Deutsche Bank Reports First Full-Year Loss Since Crisis

FRANKFURT— Deutsche Bank AG’s investment bank, typically its biggest profit engine, lost momentum and market share in key businesses in the fourth quarter, the bank said Thursday, capping a painful year at the start of a multiyear turnaround effort.

Executives at Germany’s largest bank acknowledged that employee morale has taken a beating along with financial performance. Deutsche Bank’s shares continued their slide Thursday, falling 5.4% after the company detailed quarterly and full-year losses it had already announced last week.

The bank’s shares have declined 28% this year. That is worse than most peers, including other European investment banks that also are grappling with strict new regulations and shedding employees, businesses and risk.

“The share price drives morale. Morale drives motivation,” Deutsche Bank’s new co-chief executive, John Cryan, told reporters at a morning news conference in Frankfurt. With a dividend unlikely until 2017, he said, some shareholders likewise have shown a “lack of patience.”

But Mr. Cryan, who replaced former co-CEO Anshu Jain in July and who will become sole CEO of the German lender later this year, said he is optimistic about the bank’s reorganization. He and Marcus Schenck, the finance chief, said they see no need to raise fresh capital.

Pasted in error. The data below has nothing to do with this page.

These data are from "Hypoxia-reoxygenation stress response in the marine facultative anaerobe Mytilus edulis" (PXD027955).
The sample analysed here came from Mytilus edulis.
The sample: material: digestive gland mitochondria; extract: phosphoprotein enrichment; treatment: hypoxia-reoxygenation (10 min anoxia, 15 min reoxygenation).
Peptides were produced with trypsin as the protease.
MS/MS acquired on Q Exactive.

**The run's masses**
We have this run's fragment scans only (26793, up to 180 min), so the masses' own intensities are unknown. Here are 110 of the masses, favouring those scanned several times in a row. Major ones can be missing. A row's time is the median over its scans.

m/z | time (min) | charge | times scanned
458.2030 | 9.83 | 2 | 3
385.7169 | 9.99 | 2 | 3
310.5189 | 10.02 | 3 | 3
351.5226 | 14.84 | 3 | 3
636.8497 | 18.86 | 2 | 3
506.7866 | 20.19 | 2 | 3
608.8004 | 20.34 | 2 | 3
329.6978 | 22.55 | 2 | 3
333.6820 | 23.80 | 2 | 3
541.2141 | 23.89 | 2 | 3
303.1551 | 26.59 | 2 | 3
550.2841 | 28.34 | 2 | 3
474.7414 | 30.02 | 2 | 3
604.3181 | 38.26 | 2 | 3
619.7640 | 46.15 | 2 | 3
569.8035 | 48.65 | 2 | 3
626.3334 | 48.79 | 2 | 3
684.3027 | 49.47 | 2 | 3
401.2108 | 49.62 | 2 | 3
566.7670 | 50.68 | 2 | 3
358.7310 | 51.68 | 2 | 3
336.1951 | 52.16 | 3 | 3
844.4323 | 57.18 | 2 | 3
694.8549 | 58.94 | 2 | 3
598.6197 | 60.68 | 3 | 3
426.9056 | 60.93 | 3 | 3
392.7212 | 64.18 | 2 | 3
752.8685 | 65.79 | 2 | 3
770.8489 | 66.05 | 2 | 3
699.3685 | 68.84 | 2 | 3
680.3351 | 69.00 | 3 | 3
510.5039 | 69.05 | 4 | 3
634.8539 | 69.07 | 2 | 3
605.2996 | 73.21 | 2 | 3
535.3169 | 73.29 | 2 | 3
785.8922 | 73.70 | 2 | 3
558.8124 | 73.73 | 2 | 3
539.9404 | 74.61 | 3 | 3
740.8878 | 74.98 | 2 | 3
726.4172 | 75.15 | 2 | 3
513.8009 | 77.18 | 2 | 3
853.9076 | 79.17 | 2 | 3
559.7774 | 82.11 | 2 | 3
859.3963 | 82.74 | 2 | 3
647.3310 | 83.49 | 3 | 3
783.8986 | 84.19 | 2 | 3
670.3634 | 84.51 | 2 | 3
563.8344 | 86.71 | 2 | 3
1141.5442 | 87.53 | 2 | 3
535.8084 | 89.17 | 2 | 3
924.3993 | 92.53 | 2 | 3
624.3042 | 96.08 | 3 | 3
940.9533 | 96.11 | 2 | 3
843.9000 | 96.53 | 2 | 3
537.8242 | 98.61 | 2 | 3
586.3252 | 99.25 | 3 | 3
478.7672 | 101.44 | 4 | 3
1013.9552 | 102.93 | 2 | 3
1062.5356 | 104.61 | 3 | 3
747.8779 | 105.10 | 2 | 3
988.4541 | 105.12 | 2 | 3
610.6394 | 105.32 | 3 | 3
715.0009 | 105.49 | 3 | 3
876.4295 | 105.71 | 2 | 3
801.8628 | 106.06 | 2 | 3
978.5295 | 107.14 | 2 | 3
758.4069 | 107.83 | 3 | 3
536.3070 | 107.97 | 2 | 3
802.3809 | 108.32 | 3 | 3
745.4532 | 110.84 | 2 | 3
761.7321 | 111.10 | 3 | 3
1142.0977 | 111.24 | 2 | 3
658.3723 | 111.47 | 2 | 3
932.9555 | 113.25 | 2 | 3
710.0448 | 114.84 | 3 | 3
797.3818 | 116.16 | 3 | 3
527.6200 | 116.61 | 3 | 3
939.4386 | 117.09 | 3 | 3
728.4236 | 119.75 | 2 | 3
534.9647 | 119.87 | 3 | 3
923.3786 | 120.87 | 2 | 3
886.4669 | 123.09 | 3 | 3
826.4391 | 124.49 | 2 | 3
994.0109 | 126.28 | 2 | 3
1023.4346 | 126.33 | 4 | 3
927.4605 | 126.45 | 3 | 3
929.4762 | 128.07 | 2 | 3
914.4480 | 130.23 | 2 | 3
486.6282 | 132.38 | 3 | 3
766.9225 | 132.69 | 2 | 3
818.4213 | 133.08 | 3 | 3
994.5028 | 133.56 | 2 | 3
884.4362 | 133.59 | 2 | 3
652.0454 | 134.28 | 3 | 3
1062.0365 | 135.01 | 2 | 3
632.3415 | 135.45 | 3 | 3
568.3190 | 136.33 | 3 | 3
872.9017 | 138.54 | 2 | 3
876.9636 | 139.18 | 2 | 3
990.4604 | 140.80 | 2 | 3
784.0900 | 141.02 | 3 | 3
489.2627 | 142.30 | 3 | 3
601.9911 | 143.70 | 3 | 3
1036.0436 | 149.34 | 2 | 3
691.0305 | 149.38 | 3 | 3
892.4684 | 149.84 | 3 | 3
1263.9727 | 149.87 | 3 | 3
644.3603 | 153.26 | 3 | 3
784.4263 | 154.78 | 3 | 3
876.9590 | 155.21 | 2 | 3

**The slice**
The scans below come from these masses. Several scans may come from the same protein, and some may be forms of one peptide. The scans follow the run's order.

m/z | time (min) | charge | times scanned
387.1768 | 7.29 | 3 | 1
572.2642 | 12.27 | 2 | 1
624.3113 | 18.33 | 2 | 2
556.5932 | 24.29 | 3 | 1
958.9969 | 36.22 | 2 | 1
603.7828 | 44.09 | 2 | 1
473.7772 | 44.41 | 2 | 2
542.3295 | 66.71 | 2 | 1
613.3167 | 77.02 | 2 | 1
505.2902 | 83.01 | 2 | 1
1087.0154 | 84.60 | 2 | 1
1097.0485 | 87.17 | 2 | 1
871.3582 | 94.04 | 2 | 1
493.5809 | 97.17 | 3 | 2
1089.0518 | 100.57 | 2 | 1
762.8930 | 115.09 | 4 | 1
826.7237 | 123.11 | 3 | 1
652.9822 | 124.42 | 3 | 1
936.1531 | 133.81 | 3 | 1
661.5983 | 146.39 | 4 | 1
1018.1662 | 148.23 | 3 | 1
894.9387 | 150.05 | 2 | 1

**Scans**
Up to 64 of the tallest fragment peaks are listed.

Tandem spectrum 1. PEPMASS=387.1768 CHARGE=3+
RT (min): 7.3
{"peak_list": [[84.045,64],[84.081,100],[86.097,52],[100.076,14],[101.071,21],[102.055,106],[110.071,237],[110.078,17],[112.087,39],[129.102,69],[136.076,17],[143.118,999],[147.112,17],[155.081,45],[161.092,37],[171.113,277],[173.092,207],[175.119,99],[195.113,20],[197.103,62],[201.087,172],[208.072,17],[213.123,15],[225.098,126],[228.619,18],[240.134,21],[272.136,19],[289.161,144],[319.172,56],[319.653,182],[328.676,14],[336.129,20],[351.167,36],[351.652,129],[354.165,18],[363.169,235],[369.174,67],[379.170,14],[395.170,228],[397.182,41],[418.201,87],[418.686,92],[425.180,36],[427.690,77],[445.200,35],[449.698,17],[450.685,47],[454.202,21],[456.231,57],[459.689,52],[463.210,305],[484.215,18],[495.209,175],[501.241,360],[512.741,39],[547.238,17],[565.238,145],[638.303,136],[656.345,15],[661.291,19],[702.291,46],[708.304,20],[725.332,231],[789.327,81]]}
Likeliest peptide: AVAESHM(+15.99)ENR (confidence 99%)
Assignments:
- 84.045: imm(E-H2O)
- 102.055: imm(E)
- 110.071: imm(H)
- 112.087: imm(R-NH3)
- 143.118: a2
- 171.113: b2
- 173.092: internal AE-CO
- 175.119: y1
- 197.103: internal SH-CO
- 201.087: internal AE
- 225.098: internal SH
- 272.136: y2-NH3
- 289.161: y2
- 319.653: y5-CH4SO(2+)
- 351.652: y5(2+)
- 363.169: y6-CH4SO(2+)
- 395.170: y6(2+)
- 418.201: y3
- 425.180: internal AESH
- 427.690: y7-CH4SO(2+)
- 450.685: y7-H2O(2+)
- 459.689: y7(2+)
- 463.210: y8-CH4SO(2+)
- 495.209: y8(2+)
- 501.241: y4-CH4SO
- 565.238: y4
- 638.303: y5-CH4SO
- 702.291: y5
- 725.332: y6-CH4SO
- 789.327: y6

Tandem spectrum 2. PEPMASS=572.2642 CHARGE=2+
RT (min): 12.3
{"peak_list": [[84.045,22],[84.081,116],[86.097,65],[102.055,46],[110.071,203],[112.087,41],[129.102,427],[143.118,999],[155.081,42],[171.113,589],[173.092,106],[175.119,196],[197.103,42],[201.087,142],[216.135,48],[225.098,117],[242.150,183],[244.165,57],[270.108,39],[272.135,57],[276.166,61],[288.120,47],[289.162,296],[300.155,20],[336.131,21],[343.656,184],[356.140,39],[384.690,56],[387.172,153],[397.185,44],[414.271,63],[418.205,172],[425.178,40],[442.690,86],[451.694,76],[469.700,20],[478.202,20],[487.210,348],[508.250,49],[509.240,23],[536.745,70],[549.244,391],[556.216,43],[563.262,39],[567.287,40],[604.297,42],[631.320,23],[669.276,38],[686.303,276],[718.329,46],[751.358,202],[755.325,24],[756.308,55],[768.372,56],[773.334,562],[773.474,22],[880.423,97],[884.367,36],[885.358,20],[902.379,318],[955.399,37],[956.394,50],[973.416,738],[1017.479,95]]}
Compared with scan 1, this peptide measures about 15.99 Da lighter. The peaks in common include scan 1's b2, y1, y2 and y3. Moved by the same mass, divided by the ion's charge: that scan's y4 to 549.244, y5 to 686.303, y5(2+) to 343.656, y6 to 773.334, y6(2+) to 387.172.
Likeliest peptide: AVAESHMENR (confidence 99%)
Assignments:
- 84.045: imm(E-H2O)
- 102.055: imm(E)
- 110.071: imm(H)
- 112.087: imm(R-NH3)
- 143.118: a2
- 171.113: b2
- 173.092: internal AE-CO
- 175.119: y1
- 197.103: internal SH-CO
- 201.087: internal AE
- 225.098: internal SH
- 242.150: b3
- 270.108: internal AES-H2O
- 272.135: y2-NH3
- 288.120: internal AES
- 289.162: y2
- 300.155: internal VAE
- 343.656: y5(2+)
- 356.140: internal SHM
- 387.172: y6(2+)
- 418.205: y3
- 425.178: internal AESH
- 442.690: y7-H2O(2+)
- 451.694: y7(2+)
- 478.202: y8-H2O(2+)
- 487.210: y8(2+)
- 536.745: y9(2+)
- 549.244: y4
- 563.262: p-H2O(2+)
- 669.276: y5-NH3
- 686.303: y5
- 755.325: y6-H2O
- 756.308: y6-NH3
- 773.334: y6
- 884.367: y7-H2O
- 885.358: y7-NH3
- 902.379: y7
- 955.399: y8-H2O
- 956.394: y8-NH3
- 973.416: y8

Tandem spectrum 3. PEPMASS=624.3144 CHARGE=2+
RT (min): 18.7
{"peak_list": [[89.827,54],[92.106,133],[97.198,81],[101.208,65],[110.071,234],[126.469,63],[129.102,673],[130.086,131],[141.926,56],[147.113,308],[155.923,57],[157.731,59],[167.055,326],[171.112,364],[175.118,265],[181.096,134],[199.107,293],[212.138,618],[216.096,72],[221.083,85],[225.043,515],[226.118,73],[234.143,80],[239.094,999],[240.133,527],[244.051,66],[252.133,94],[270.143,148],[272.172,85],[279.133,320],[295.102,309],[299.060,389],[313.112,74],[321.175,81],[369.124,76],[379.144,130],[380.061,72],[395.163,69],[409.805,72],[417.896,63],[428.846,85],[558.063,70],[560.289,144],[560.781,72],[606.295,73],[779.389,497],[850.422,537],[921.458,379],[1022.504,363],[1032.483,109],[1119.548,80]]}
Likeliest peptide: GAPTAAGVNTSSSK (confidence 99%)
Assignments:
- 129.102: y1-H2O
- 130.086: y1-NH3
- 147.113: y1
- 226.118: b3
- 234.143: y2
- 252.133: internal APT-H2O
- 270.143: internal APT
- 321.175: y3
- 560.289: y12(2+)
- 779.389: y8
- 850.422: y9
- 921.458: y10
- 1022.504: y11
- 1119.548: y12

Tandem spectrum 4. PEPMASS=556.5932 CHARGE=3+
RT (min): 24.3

Mr. Cryan said the bank is cutting the overall bonus pool “as a matter of justice” given Deutsche Bank’s financial performance and legal troubles—but that year-end payouts will become more performance-based and aimed at retaining the right people.

Asked when Deutsche Bank might again be profitable, Mr. Cryan said, “We stand a good chance this year.”

Deutsche Bank’s supervisory board voted this week not to pay 2015 bonuses to anyone on the 10-member management board, which includes Mr. Cryan, he said.

The bank on Thursday reported a loss for the fourth quarter and 2015, as expected, with weakness in its markets and advisory businesses adding to the burdens of mounting legal and restructuring costs.

Deutsche Bank’s first full-year loss since the financial crisis underscores the difficulties it faces shedding a legacy of below-par financial performance and litigation woes while cutting billions of dollars in costs.

Fourth-quarter revenue totaled €6.6 billion ($7.19 billion), down 15% from the same period a year earlier. For the full year, revenue reached €33.5 billion, up slightly when measured at a constant exchange rate.

The full-year net loss was €6.8 billion, including a fourth-quarter net loss of €2.1 billion.

Expenses spiked from restructuring and severance charges, as well as €1.2 billion in additional litigation charges for the quarter. That amount was primarily related to an anticipated settlement tied to mortgage-backed securities. The bank had projected those charges last week when it pre-announced the losses.

The lender said a drop in client activity and a “challenging trading environment” hurt its securities-trading and investment-banking division. The investment bank suffered a €1.2 billion loss in the fourth quarter. Higher regulatory and litigation costs contributed to that.